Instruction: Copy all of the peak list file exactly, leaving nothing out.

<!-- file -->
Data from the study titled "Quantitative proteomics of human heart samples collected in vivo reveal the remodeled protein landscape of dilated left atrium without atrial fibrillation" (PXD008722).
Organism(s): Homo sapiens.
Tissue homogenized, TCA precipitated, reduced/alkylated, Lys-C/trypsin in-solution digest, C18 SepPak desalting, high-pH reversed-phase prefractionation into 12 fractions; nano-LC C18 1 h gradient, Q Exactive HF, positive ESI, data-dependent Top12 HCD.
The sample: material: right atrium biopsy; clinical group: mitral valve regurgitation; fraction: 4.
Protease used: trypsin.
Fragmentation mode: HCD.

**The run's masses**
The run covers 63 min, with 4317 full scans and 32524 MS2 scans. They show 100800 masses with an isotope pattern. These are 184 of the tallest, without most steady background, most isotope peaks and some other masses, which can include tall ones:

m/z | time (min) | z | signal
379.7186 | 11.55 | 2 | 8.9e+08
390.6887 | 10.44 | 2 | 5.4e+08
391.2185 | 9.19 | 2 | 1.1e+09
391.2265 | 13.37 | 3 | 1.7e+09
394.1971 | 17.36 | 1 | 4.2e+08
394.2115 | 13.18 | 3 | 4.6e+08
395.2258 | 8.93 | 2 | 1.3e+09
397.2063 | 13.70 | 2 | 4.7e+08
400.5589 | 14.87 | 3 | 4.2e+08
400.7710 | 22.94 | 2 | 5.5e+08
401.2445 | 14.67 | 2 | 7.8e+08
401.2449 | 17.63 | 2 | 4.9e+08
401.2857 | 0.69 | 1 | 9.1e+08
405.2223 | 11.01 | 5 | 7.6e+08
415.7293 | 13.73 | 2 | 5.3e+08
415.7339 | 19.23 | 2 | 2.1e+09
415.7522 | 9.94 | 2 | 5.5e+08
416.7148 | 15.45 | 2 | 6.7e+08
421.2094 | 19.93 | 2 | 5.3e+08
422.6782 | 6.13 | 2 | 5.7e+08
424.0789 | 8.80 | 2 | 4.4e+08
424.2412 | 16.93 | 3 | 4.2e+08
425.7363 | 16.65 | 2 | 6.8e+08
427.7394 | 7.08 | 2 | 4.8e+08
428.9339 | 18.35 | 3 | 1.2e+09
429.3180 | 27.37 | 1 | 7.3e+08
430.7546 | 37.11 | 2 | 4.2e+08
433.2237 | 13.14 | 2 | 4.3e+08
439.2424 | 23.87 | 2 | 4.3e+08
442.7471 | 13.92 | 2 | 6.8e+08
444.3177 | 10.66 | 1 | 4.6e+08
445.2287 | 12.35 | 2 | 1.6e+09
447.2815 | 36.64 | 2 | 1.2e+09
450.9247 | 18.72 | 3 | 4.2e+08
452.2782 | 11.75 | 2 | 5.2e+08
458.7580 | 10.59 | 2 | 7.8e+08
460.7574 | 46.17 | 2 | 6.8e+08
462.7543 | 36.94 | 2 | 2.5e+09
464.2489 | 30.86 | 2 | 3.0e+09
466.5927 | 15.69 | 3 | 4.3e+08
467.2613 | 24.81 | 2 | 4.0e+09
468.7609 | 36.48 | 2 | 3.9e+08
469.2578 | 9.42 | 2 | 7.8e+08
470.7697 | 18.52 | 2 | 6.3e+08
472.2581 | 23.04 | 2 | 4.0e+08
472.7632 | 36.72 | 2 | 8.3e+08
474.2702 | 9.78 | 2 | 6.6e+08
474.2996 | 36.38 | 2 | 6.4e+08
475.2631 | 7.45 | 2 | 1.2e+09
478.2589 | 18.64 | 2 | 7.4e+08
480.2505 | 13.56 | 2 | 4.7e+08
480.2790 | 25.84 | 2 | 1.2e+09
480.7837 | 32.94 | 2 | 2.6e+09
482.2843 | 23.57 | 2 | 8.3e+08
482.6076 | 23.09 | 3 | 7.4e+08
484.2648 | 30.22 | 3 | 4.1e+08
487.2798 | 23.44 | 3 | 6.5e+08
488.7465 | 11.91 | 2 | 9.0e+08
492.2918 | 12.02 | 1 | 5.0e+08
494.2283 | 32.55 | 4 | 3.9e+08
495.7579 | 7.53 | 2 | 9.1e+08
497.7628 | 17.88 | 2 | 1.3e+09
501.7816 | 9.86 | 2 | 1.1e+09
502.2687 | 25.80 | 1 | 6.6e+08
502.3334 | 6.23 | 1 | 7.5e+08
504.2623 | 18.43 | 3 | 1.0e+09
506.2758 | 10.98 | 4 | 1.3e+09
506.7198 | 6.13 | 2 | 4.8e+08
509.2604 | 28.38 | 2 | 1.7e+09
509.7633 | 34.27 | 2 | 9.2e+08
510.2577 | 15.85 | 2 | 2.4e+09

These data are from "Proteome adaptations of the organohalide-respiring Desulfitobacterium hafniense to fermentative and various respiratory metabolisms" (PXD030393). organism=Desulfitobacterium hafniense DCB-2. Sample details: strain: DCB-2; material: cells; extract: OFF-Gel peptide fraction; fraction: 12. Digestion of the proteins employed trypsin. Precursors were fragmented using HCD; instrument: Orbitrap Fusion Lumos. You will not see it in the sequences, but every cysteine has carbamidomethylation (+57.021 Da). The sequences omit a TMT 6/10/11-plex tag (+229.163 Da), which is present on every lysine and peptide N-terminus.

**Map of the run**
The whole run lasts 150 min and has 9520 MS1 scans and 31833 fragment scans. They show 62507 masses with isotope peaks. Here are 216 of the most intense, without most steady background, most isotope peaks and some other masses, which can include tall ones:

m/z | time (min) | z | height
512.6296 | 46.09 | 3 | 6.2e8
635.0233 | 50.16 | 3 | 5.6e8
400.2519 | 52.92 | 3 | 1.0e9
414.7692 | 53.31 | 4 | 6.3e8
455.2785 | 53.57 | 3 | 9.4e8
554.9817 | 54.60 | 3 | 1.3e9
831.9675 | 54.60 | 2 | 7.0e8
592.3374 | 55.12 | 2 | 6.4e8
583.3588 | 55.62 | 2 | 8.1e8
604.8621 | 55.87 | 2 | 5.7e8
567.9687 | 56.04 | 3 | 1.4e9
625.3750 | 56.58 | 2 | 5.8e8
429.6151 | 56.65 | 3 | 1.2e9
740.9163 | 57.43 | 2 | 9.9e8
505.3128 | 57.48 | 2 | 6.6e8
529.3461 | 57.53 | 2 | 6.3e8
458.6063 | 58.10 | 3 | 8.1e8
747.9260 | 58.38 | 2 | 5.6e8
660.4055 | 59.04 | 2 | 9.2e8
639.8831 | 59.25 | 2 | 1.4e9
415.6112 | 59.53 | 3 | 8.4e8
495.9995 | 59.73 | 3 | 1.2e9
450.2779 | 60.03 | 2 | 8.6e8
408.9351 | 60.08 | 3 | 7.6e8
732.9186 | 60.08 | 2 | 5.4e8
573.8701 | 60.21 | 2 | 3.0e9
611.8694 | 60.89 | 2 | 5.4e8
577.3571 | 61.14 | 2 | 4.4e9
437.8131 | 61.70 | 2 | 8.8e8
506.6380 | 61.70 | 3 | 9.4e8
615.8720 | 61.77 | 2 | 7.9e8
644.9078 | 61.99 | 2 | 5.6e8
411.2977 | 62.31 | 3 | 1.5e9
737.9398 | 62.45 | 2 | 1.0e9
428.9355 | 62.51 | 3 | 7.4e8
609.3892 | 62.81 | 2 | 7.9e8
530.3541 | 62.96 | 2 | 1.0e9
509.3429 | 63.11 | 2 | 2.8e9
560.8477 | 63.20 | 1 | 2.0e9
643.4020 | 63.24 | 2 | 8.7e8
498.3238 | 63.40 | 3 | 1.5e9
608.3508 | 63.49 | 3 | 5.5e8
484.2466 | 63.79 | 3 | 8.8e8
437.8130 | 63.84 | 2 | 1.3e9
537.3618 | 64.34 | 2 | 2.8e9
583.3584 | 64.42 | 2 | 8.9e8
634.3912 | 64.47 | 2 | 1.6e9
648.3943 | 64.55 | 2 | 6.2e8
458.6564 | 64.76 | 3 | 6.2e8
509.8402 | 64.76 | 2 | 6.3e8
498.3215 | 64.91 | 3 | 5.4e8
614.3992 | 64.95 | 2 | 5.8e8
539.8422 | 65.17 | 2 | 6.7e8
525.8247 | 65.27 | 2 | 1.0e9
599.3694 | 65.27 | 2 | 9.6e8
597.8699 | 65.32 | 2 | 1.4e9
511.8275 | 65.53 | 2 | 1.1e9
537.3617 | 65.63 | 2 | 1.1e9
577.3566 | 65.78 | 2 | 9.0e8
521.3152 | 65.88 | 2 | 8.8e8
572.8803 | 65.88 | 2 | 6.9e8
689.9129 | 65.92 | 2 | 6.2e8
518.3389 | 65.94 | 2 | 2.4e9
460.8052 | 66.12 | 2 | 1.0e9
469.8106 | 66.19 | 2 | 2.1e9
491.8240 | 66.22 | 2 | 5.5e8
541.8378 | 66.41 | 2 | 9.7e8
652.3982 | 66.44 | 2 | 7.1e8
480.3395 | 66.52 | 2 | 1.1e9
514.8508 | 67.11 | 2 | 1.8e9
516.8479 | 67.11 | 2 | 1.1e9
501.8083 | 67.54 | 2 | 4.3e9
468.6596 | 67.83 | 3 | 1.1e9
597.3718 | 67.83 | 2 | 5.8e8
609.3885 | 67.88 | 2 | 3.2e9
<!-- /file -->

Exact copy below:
Data from the study titled "Quantitative proteomics of human heart samples collected in vivo reveal the remodeled protein landscape of dilated left atrium without atrial fibrillation" (PXD008722).
Organism(s): Homo sapiens.
Tissue homogenized, TCA precipitated, reduced/alkylated, Lys-C/trypsin in-solution digest, C18 SepPak desalting, high-pH reversed-phase prefractionation into 12 fractions; nano-LC C18 1 h gradient, Q Exactive HF, positive ESI, data-dependent Top12 HCD.
The sample: material: right atrium biopsy; clinical group: mitral valve regurgitation; fraction: 4.
Protease used: trypsin.
Fragmentation mode: HCD.

**The run's masses**
The run covers 63 min, with 4317 full scans and 32524 MS2 scans. They show 100800 masses with an isotope pattern. These are 184 of the tallest, without most steady background, most isotope peaks and some other masses, which can include tall ones:

m/z | time (min) | z | signal
379.7186 | 11.55 | 2 | 8.9e+08
390.6887 | 10.44 | 2 | 5.4e+08
391.2185 | 9.19 | 2 | 1.1e+09
391.2265 | 13.37 | 3 | 1.7e+09
394.1971 | 17.36 | 1 | 4.2e+08
394.2115 | 13.18 | 3 | 4.6e+08
395.2258 | 8.93 | 2 | 1.3e+09
397.2063 | 13.70 | 2 | 4.7e+08
400.5589 | 14.87 | 3 | 4.2e+08
400.7710 | 22.94 | 2 | 5.5e+08
401.2445 | 14.67 | 2 | 7.8e+08
401.2449 | 17.63 | 2 | 4.9e+08
401.2857 | 0.69 | 1 | 9.1e+08
405.2223 | 11.01 | 5 | 7.6e+08
415.7293 | 13.73 | 2 | 5.3e+08
415.7339 | 19.23 | 2 | 2.1e+09
415.7522 | 9.94 | 2 | 5.5e+08
416.7148 | 15.45 | 2 | 6.7e+08
421.2094 | 19.93 | 2 | 5.3e+08
422.6782 | 6.13 | 2 | 5.7e+08
424.0789 | 8.80 | 2 | 4.4e+08
424.2412 | 16.93 | 3 | 4.2e+08
425.7363 | 16.65 | 2 | 6.8e+08
427.7394 | 7.08 | 2 | 4.8e+08
428.9339 | 18.35 | 3 | 1.2e+09
429.3180 | 27.37 | 1 | 7.3e+08
430.7546 | 37.11 | 2 | 4.2e+08
433.2237 | 13.14 | 2 | 4.3e+08
439.2424 | 23.87 | 2 | 4.3e+08
442.7471 | 13.92 | 2 | 6.8e+08
444.3177 | 10.66 | 1 | 4.6e+08
445.2287 | 12.35 | 2 | 1.6e+09
447.2815 | 36.64 | 2 | 1.2e+09
450.9247 | 18.72 | 3 | 4.2e+08
452.2782 | 11.75 | 2 | 5.2e+08
458.7580 | 10.59 | 2 | 7.8e+08
460.7574 | 46.17 | 2 | 6.8e+08
462.7543 | 36.94 | 2 | 2.5e+09
464.2489 | 30.86 | 2 | 3.0e+09
466.5927 | 15.69 | 3 | 4.3e+08
467.2613 | 24.81 | 2 | 4.0e+09
468.7609 | 36.48 | 2 | 3.9e+08
469.2578 | 9.42 | 2 | 7.8e+08
470.7697 | 18.52 | 2 | 6.3e+08
472.2581 | 23.04 | 2 | 4.0e+08
472.7632 | 36.72 | 2 | 8.3e+08
474.2702 | 9.78 | 2 | 6.6e+08
474.2996 | 36.38 | 2 | 6.4e+08
475.2631 | 7.45 | 2 | 1.2e+09
478.2589 | 18.64 | 2 | 7.4e+08
480.2505 | 13.56 | 2 | 4.7e+08
480.2790 | 25.84 | 2 | 1.2e+09
480.7837 | 32.94 | 2 | 2.6e+09
482.2843 | 23.57 | 2 | 8.3e+08
482.6076 | 23.09 | 3 | 7.4e+08
484.2648 | 30.22 | 3 | 4.1e+08
487.2798 | 23.44 | 3 | 6.5e+08
488.7465 | 11.91 | 2 | 9.0e+08
492.2918 | 12.02 | 1 | 5.0e+08
494.2283 | 32.55 | 4 | 3.9e+08
495.7579 | 7.53 | 2 | 9.1e+08
497.7628 | 17.88 | 2 | 1.3e+09
501.7816 | 9.86 | 2 | 1.1e+09
502.2687 | 25.80 | 1 | 6.6e+08
502.3334 | 6.23 | 1 | 7.5e+08
504.2623 | 18.43 | 3 | 1.0e+09
506.2758 | 10.98 | 4 | 1.3e+09
506.7198 | 6.13 | 2 | 4.8e+08
509.2604 | 28.38 | 2 | 1.7e+09
509.7633 | 34.27 | 2 | 9.2e+08
510.2577 | 15.85 | 2 | 2.4e+09

These data are from "Proteome adaptations of the organohalide-respiring Desulfitobacterium hafniense to fermentative and various respiratory metabolisms" (PXD030393). organism=Desulfitobacterium hafniense DCB-2. Sample details: strain: DCB-2; material: cells; extract: OFF-Gel peptide fraction; fraction: 12. Digestion of the proteins employed trypsin. Precursors were fragmented using HCD; instrument: Orbitrap Fusion Lumos. You will not see it in the sequences, but every cysteine has carbamidomethylation (+57.021 Da). The sequences omit a TMT 6/10/11-plex tag (+229.163 Da), which is present on every lysine and peptide N-terminus.

**Map of the run**
The whole run lasts 150 min and has 9520 MS1 scans and 31833 fragment scans. They show 62507 masses with isotope peaks. Here are 216 of the most intense, without most steady background, most isotope peaks and some other masses, which can include tall ones:

m/z | time (min) | z | height
512.6296 | 46.09 | 3 | 6.2e8
635.0233 | 50.16 | 3 | 5.6e8
400.2519 | 52.92 | 3 | 1.0e9
414.7692 | 53.31 | 4 | 6.3e8
455.2785 | 53.57 | 3 | 9.4e8
554.9817 | 54.60 | 3 | 1.3e9
831.9675 | 54.60 | 2 | 7.0e8
592.3374 | 55.12 | 2 | 6.4e8
583.3588 | 55.62 | 2 | 8.1e8
604.8621 | 55.87 | 2 | 5.7e8
567.9687 | 56.04 | 3 | 1.4e9
625.3750 | 56.58 | 2 | 5.8e8
429.6151 | 56.65 | 3 | 1.2e9
740.9163 | 57.43 | 2 | 9.9e8
505.3128 | 57.48 | 2 | 6.6e8
529.3461 | 57.53 | 2 | 6.3e8
458.6063 | 58.10 | 3 | 8.1e8
747.9260 | 58.38 | 2 | 5.6e8
660.4055 | 59.04 | 2 | 9.2e8
639.8831 | 59.25 | 2 | 1.4e9
415.6112 | 59.53 | 3 | 8.4e8
495.9995 | 59.73 | 3 | 1.2e9
450.2779 | 60.03 | 2 | 8.6e8
408.9351 | 60.08 | 3 | 7.6e8
732.9186 | 60.08 | 2 | 5.4e8
573.8701 | 60.21 | 2 | 3.0e9
611.8694 | 60.89 | 2 | 5.4e8
577.3571 | 61.14 | 2 | 4.4e9
437.8131 | 61.70 | 2 | 8.8e8
506.6380 | 61.70 | 3 | 9.4e8
615.8720 | 61.77 | 2 | 7.9e8
644.9078 | 61.99 | 2 | 5.6e8
411.2977 | 62.31 | 3 | 1.5e9
737.9398 | 62.45 | 2 | 1.0e9
428.9355 | 62.51 | 3 | 7.4e8
609.3892 | 62.81 | 2 | 7.9e8
530.3541 | 62.96 | 2 | 1.0e9
509.3429 | 63.11 | 2 | 2.8e9
560.8477 | 63.20 | 1 | 2.0e9
643.4020 | 63.24 | 2 | 8.7e8
498.3238 | 63.40 | 3 | 1.5e9
608.3508 | 63.49 | 3 | 5.5e8
484.2466 | 63.79 | 3 | 8.8e8
437.8130 | 63.84 | 2 | 1.3e9
537.3618 | 64.34 | 2 | 2.8e9
583.3584 | 64.42 | 2 | 8.9e8
634.3912 | 64.47 | 2 | 1.6e9
648.3943 | 64.55 | 2 | 6.2e8
458.6564 | 64.76 | 3 | 6.2e8
509.8402 | 64.76 | 2 | 6.3e8
498.3215 | 64.91 | 3 | 5.4e8
614.3992 | 64.95 | 2 | 5.8e8
539.8422 | 65.17 | 2 | 6.7e8
525.8247 | 65.27 | 2 | 1.0e9
599.3694 | 65.27 | 2 | 9.6e8
597.8699 | 65.32 | 2 | 1.4e9
511.8275 | 65.53 | 2 | 1.1e9
537.3617 | 65.63 | 2 | 1.1e9
577.3566 | 65.78 | 2 | 9.0e8
521.3152 | 65.88 | 2 | 8.8e8
572.8803 | 65.88 | 2 | 6.9e8
689.9129 | 65.92 | 2 | 6.2e8
518.3389 | 65.94 | 2 | 2.4e9
460.8052 | 66.12 | 2 | 1.0e9
469.8106 | 66.19 | 2 | 2.1e9
491.8240 | 66.22 | 2 | 5.5e8
541.8378 | 66.41 | 2 | 9.7e8
652.3982 | 66.44 | 2 | 7.1e8
480.3395 | 66.52 | 2 | 1.1e9
514.8508 | 67.11 | 2 | 1.8e9
516.8479 | 67.11 | 2 | 1.1e9
501.8083 | 67.54 | 2 | 4.3e9
468.6596 | 67.83 | 3 | 1.1e9
597.3718 | 67.83 | 2 | 5.8e8
609.3885 | 67.88 | 2 | 3.2e9